Journal of Ophthalmic and Vision Research

ORIGINAL ARTICLE
Year
: 2015  |  Volume : 10  |  Issue : 3  |  Page : 286--294

Behavior of a spontaneously arising human retinal pigment epithelial cell line cultivated on thin alginate film


Hoda Shams Najafabadi, Zahra-Soheila Soheili, Shahla Mohammad Ganji 
 Department of Basic Sciences, National Institute of Genetic Engineering and Biotechnology, Tehran, Iran

Correspondence Address:
Zahra-Soheila Soheili
Ministry of Science, Research and Technology, National Institute of Genetic Engineering and Biotechnology, P.O. Box 14965/161, Pajoohesh Boulevard, 17th Kilometers, Tehran-Karaj Highway, Tehran 14977
Iran

Abstract

Purpose: A cell line spontaneously derived from human retinal pigment epithelium (hRPE) was cultured on alginate film gelatinized with different concentrations of neurobasal cell culture medium (NCCM) to assess its growth and morphological behavior on this naturally occurring polysaccharide. Methods: Neonatal human globes were used to isolate hRPE cells. They were cultured in Dulbecco's modified Eagle's-medium-and-Ham's-F12-medium-(DMEM/F12) supplemented with 10% fetal bovine serum (FBS). Cultures were continuously studied using phase contrast microscopy. After the nineth passage, cells were characterized through immunocytochemical analysis for Oct4, Chx10, and Pax6 and Ki67 markers. In each well of a 6-well microplate, 1 and 2% weight/volume (w/v) alginate in deionized water was added and gelatinized using 1× and 10× NCCM. hRPE cells were cultured at a density of 2 × 105 cells/well in alginate-coated microplates. After 5 days, hRPE colonies were harvested and re-plated on polystyrene substrates. Morphology and growth of hRPE cultures were determined during the next 2 weeks. Results: The first few passages of the cultures were purely hRPE cells that revealed typical morphological features of the pigmented epithelium. They made spaces, devoid of cells, between hRPE cell monolayer and fill in the unoccupied spaces. They grew faster than native RPE cells and rapidly overgrew. Immunocytochemical test revealed that the founded cells expressed Chx10, Pax6, Ki67 and Oct4. The hRPE cells survived unlimitedly on alginate film and formed giant adjoining colonies. After re-plating, hRPE colonies adhered quickly on polystyrene and displayed native hRPE morphological features. Conclusion: Alginate film can support the survival and growth of hRPE cells and induce the cells to re-organize in tissue-like structures.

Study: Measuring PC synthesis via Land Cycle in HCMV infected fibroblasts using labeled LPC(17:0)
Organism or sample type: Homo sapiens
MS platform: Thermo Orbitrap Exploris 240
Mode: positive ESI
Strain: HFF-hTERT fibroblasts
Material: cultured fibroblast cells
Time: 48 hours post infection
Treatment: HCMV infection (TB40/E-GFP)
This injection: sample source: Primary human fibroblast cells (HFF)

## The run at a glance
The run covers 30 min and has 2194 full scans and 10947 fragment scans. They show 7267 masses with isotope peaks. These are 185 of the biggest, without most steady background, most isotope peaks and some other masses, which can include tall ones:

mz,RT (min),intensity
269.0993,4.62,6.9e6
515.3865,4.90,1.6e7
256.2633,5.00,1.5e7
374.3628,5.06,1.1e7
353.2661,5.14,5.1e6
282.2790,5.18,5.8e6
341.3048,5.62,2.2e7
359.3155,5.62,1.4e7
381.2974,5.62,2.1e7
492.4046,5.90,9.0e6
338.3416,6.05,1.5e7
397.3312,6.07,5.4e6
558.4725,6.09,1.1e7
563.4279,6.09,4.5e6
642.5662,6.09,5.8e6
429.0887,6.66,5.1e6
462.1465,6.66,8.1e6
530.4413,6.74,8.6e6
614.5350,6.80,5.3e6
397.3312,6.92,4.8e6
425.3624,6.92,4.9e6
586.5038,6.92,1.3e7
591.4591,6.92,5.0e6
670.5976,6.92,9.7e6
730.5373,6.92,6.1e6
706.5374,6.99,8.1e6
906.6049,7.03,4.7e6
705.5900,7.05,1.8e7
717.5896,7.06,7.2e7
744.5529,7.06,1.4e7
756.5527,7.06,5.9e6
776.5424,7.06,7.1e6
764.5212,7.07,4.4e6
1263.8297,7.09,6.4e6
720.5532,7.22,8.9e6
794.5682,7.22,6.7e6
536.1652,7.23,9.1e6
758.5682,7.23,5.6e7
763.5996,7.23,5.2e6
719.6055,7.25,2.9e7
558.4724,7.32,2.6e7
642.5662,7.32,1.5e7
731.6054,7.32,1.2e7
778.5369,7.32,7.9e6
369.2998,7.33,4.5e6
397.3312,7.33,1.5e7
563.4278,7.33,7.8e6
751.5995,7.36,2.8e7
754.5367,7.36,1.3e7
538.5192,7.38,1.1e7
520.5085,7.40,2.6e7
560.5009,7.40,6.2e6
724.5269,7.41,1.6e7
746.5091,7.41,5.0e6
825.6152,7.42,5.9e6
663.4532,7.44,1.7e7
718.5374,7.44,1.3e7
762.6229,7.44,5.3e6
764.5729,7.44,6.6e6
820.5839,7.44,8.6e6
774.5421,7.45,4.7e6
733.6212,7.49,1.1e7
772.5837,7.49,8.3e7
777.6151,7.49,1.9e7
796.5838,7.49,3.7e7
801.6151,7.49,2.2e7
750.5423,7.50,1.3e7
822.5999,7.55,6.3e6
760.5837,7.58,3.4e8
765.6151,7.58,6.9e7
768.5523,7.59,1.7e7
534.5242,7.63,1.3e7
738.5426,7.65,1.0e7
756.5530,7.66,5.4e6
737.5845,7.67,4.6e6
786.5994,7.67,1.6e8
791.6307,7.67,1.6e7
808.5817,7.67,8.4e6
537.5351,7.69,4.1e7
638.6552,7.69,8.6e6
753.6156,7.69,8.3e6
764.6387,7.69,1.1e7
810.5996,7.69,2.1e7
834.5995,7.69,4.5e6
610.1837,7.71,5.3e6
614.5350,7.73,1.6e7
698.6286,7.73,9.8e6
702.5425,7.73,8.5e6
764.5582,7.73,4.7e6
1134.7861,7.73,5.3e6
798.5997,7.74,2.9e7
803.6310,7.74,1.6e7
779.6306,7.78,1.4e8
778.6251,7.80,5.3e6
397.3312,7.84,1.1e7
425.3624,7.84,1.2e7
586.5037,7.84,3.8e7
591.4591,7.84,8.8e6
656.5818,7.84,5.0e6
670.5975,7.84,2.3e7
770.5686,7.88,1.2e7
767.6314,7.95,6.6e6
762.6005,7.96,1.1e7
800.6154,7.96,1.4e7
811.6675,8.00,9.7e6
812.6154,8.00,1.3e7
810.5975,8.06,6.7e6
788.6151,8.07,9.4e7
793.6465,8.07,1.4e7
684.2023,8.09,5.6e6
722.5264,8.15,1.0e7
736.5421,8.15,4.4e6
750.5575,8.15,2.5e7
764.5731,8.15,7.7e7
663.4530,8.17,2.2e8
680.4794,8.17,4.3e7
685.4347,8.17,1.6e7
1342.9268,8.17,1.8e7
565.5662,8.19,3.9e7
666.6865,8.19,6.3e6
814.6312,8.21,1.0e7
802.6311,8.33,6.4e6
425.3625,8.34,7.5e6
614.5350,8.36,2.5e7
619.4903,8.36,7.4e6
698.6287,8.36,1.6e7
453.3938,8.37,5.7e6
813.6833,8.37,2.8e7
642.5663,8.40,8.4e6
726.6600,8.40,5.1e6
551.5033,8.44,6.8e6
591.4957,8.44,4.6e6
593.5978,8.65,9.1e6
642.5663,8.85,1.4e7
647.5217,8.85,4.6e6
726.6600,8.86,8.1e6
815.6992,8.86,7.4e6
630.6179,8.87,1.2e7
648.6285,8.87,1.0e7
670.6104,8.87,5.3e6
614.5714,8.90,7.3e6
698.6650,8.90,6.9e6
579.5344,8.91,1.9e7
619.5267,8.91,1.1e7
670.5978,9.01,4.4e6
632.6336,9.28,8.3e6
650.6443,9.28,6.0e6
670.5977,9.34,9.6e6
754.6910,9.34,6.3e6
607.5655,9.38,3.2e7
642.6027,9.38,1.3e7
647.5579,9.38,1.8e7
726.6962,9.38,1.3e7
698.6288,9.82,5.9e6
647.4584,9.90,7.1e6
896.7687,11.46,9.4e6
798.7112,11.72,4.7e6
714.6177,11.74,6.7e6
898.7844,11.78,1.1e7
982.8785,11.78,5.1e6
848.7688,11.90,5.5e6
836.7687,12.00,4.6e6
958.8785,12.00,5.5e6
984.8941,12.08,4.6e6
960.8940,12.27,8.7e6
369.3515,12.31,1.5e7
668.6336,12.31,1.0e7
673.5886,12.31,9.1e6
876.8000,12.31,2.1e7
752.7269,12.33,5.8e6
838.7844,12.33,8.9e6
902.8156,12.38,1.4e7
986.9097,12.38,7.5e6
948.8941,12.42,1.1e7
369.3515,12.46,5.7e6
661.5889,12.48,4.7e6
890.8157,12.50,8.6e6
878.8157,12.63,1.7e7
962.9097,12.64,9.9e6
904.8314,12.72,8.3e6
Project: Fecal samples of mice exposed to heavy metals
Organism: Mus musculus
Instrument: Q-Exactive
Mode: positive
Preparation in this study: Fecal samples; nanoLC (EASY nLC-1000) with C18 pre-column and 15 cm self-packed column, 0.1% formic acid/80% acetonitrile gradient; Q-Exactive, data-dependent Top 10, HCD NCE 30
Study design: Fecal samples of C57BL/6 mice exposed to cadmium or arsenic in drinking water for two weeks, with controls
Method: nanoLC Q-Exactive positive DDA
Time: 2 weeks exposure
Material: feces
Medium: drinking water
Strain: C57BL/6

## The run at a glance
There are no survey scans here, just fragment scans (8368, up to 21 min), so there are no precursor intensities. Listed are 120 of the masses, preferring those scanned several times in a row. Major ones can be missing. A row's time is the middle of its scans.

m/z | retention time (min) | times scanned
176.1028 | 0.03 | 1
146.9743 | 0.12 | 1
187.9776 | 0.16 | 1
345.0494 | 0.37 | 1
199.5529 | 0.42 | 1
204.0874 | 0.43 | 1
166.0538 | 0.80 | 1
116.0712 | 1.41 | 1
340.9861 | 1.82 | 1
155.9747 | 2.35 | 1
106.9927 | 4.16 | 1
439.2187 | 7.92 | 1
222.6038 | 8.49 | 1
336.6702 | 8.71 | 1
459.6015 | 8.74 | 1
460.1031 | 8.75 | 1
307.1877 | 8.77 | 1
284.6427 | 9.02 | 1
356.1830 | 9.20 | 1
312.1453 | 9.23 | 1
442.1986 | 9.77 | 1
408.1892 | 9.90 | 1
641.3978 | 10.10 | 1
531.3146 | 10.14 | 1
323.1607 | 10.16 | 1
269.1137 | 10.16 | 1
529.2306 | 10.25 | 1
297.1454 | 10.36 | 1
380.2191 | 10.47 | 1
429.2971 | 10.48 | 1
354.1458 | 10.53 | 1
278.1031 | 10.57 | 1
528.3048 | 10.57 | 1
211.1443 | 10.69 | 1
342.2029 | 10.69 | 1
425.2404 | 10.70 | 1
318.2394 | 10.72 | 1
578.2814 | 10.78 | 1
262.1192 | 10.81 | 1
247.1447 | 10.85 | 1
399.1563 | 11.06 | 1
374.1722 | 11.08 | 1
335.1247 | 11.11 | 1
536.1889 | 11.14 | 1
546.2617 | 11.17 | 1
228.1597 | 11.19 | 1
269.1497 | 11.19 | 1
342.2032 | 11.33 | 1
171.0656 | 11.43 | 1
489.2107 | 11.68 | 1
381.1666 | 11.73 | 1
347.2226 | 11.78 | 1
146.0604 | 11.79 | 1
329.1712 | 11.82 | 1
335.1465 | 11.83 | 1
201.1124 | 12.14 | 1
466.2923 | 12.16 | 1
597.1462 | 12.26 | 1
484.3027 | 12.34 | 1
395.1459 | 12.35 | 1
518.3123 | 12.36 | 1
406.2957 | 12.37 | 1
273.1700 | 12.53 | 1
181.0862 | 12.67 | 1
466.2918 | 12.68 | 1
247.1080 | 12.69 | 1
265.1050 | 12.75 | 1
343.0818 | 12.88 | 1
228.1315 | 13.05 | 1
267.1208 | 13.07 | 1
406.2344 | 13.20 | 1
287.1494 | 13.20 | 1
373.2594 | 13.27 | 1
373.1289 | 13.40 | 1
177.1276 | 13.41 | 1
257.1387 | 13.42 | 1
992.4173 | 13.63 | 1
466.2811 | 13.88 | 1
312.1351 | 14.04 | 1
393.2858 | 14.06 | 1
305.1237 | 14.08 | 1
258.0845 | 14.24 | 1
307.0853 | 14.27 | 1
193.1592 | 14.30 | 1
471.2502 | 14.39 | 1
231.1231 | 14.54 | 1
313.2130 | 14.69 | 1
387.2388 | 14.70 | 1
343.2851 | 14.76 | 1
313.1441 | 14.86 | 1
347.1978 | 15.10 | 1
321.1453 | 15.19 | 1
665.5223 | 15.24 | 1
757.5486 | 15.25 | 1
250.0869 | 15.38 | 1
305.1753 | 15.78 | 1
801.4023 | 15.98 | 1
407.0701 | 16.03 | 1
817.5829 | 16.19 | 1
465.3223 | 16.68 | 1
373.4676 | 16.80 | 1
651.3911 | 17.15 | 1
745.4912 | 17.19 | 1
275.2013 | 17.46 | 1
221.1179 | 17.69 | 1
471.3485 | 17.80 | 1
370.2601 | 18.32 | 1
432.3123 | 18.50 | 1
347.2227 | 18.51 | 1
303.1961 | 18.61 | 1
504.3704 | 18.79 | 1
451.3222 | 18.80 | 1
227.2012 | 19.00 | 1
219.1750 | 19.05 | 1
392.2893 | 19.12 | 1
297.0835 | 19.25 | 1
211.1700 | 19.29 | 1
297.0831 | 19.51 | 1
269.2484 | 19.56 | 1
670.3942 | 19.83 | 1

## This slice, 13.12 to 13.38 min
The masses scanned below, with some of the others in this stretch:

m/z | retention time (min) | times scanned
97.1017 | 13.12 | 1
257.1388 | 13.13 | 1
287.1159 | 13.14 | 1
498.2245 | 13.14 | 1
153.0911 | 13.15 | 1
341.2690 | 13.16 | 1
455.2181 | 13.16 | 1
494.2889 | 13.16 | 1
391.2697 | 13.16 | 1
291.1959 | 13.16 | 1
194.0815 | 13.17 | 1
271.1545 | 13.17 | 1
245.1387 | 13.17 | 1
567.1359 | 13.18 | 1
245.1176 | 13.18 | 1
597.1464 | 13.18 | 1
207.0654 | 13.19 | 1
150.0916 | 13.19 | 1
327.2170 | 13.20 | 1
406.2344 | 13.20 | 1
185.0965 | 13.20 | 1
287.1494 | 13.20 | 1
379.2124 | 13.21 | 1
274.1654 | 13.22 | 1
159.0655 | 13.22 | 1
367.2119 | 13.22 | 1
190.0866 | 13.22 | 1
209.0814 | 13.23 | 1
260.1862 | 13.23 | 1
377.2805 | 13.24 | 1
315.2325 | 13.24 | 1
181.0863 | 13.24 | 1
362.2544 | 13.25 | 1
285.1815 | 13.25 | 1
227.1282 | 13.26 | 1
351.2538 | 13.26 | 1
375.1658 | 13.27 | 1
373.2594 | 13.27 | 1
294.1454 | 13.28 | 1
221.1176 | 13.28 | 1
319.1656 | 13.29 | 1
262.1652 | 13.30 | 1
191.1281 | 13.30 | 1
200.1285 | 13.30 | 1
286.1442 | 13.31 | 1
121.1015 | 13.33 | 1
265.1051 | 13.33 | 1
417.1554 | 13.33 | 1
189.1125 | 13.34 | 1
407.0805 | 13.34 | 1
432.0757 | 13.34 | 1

How to cite this article:
Najafabadi HS, Soheili ZS, Ganji SM. Behavior of a spontaneously arising human retinal pigment epithelial cell line cultivated on thin alginate film.J Ophthalmic Vis Res 2015;10:286-294


How to cite this URL:
Najafabadi HS, Soheili ZS, Ganji SM. Behavior of a spontaneously arising human retinal pigment epithelial cell line cultivated on thin alginate film. J Ophthalmic Vis Res [serial online] 2015 [cited 2020 Aug 11 ];10:286-294
Available from: http://www.jovr.org/text.asp?2015/10/3/286/170357


Full Text



 Introduction



Retinal pigment epithelium (RPE) is the monolayer of cells in the outer part of the retina between photoreceptors and the choroid. It is firmly attached to the photoreceptors and plays a key role in their nourishment and protection.[1] In degenerative eye diseases, such as macular degeneration and retinitis pigmentosa, RPE cells are damaged. These cells can be a suitable source for transplantation and replacement therapy to treat degenerative eye diseases.[2] With the advent of tissue engineering technology, it is now possible to fabricate living replacement tissue for damaged body parts.[3],[4]

Cells in the human body grow within organized three-dimensional (3D) matrices, but in a culture vessel, they grow in a two-dimensional (2D) pattern. Many recent studies have introduced different natural/artificial substrates that can provide a 3D environment similar to the extracellular matrix (ECM) of soft tissues and an appropriate condition for the exchange of gases and nutrients, and for the adhesion, proliferation and differentiation of cells.[5]